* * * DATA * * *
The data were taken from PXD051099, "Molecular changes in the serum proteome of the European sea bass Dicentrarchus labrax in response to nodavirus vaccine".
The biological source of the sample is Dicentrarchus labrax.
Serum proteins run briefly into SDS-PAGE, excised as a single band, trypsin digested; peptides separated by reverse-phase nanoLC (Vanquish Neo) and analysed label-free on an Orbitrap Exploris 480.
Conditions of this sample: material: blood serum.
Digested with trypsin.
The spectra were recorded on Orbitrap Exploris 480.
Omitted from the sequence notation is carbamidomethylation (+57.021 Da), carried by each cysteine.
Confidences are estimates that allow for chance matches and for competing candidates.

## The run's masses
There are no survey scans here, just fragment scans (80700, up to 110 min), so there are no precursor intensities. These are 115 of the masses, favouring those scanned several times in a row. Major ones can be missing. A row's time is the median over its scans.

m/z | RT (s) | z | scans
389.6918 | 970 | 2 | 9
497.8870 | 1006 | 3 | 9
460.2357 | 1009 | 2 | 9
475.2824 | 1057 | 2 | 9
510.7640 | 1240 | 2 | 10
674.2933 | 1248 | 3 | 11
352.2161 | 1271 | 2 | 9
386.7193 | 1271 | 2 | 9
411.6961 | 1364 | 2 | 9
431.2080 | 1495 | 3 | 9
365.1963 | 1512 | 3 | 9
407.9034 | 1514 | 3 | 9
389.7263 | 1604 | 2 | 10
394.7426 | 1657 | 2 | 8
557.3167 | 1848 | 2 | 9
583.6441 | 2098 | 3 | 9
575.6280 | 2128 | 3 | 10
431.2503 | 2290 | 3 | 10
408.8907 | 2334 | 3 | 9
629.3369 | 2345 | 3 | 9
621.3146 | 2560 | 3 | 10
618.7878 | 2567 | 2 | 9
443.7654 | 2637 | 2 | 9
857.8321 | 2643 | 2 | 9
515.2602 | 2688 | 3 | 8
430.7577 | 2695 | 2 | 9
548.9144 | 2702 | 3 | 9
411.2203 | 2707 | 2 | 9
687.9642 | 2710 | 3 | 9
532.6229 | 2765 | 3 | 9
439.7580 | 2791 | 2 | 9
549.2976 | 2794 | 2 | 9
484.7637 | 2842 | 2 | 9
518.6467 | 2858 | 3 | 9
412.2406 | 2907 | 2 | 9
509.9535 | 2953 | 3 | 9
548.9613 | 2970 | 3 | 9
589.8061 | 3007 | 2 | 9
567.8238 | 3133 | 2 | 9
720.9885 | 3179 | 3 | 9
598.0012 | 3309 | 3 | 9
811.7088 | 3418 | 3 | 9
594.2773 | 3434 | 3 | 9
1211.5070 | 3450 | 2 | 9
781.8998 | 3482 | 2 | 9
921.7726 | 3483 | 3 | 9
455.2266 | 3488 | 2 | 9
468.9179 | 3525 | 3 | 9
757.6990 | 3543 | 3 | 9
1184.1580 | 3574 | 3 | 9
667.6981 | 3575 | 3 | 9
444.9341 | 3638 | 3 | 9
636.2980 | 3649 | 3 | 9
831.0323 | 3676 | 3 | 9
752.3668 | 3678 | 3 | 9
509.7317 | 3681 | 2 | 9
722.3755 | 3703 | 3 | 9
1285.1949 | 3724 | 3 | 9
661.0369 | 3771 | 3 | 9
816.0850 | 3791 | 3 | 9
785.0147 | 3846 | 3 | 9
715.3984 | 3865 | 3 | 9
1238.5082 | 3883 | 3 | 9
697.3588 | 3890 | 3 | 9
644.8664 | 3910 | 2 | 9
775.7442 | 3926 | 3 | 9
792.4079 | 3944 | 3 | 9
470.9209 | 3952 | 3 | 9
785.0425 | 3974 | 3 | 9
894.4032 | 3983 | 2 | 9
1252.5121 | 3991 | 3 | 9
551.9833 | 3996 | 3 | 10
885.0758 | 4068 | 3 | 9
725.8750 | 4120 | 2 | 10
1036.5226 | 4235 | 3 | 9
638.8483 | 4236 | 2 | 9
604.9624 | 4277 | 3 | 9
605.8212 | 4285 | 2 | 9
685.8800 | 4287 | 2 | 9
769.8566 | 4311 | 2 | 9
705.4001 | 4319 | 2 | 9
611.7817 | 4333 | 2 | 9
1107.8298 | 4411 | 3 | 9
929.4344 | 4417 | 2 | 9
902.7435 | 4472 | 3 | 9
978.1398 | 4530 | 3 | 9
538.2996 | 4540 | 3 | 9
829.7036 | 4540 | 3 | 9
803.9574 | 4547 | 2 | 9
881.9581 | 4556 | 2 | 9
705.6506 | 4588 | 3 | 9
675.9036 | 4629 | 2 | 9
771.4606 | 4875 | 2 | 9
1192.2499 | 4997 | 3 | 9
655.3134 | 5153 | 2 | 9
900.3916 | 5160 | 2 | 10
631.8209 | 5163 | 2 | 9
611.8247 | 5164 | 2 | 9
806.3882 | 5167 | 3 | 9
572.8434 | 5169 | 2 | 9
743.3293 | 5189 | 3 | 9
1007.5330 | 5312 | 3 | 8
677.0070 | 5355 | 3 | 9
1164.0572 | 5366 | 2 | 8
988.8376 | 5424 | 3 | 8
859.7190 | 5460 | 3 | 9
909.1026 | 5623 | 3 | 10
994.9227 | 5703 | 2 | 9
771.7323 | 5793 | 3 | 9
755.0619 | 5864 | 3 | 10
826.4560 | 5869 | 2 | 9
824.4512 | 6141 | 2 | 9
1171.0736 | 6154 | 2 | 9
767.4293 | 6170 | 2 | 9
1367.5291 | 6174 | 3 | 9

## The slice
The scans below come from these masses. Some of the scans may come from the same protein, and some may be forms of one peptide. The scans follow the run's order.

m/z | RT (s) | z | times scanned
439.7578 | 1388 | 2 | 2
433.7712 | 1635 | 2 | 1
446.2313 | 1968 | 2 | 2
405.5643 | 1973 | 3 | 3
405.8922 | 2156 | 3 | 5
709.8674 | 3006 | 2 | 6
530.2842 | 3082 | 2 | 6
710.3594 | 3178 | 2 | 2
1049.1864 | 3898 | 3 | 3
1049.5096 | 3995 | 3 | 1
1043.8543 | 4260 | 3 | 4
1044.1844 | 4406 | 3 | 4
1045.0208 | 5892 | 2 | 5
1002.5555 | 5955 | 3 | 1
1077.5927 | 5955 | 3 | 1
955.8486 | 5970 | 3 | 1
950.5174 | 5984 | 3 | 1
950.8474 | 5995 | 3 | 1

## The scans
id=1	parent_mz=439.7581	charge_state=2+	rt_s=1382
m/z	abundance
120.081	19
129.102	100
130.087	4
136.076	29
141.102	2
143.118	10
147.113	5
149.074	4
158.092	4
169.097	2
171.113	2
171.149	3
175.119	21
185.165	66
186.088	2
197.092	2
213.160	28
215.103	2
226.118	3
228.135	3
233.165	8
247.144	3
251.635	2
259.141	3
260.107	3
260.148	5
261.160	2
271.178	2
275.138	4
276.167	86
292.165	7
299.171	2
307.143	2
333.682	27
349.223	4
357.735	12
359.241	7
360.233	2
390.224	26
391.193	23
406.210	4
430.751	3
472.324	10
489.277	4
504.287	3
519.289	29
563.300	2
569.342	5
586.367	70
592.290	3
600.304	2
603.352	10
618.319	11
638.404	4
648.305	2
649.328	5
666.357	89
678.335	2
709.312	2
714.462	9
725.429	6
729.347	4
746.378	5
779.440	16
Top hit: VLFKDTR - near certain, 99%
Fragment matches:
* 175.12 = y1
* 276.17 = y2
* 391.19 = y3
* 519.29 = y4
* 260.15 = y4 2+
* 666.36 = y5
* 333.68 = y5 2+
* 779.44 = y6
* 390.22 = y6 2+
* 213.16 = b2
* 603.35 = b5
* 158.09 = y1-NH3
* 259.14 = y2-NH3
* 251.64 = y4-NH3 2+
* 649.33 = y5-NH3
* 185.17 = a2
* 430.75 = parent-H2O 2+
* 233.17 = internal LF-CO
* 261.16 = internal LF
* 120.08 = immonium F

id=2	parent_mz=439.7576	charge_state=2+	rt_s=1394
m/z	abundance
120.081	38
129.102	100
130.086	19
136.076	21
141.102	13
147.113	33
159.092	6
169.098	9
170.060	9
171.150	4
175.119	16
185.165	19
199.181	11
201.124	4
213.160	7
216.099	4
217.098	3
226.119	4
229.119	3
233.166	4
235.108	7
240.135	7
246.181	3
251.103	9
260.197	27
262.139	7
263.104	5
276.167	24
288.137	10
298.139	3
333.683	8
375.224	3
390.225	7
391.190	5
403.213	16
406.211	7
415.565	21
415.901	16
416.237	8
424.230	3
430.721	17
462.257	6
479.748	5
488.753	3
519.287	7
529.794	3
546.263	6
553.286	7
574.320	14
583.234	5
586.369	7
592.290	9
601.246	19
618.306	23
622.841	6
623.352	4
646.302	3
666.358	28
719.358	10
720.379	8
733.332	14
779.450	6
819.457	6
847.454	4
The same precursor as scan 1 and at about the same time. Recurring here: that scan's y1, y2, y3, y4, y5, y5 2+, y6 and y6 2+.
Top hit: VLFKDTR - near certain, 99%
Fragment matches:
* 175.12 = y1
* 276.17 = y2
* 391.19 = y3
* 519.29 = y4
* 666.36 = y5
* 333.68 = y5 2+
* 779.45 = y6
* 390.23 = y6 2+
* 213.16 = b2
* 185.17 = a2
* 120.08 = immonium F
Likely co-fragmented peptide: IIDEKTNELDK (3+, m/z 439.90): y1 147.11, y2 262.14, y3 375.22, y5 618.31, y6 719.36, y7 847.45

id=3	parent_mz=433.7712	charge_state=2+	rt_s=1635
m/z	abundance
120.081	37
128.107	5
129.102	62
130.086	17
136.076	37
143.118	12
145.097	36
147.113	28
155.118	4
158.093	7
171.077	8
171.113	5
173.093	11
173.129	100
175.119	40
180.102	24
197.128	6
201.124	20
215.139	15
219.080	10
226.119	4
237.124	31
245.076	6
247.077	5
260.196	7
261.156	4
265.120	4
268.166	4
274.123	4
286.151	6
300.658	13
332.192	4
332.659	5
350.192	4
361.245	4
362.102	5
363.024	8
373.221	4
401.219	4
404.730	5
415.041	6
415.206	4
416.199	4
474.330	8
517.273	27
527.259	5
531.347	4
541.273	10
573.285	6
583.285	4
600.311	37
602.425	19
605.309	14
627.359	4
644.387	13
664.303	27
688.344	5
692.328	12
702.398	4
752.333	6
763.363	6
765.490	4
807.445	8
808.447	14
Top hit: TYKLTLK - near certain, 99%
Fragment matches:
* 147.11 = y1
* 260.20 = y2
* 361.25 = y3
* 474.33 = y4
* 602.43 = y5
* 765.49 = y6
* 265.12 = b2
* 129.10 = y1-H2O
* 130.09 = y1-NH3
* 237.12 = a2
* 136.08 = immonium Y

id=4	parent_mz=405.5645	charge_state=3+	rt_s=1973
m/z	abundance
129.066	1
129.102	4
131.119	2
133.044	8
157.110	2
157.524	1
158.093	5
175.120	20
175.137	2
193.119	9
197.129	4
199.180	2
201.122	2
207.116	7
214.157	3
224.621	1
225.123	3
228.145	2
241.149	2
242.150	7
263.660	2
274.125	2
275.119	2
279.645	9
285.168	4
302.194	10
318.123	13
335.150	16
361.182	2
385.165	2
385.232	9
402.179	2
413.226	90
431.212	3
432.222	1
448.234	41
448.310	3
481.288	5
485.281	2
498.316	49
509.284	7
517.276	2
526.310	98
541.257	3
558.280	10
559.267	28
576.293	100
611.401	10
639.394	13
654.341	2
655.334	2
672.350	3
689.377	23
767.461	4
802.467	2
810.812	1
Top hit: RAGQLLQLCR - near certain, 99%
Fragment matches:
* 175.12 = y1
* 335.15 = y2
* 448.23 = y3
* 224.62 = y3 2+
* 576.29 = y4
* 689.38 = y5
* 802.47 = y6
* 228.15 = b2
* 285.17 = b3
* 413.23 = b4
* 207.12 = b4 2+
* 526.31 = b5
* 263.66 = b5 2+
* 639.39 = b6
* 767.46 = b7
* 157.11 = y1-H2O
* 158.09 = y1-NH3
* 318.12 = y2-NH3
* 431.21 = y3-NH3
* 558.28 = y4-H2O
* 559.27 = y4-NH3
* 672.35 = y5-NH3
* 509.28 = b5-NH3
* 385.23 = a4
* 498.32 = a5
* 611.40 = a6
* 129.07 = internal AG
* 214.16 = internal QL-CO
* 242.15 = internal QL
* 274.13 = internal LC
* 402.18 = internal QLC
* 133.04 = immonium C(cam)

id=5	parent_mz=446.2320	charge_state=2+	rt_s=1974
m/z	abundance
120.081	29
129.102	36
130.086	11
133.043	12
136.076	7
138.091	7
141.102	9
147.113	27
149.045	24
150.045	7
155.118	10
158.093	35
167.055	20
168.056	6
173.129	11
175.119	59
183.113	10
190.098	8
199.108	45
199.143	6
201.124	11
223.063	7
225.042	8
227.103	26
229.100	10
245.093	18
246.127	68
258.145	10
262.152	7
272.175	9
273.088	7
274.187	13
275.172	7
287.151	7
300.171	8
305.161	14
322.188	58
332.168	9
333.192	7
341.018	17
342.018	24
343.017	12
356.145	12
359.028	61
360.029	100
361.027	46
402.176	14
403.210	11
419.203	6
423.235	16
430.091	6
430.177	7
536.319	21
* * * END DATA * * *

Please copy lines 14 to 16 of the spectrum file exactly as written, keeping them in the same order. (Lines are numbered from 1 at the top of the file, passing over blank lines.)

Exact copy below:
460.2357 | 1009 | 2 | 9
475.2824 | 1057 | 2 | 9
510.7640 | 1240 | 2 | 10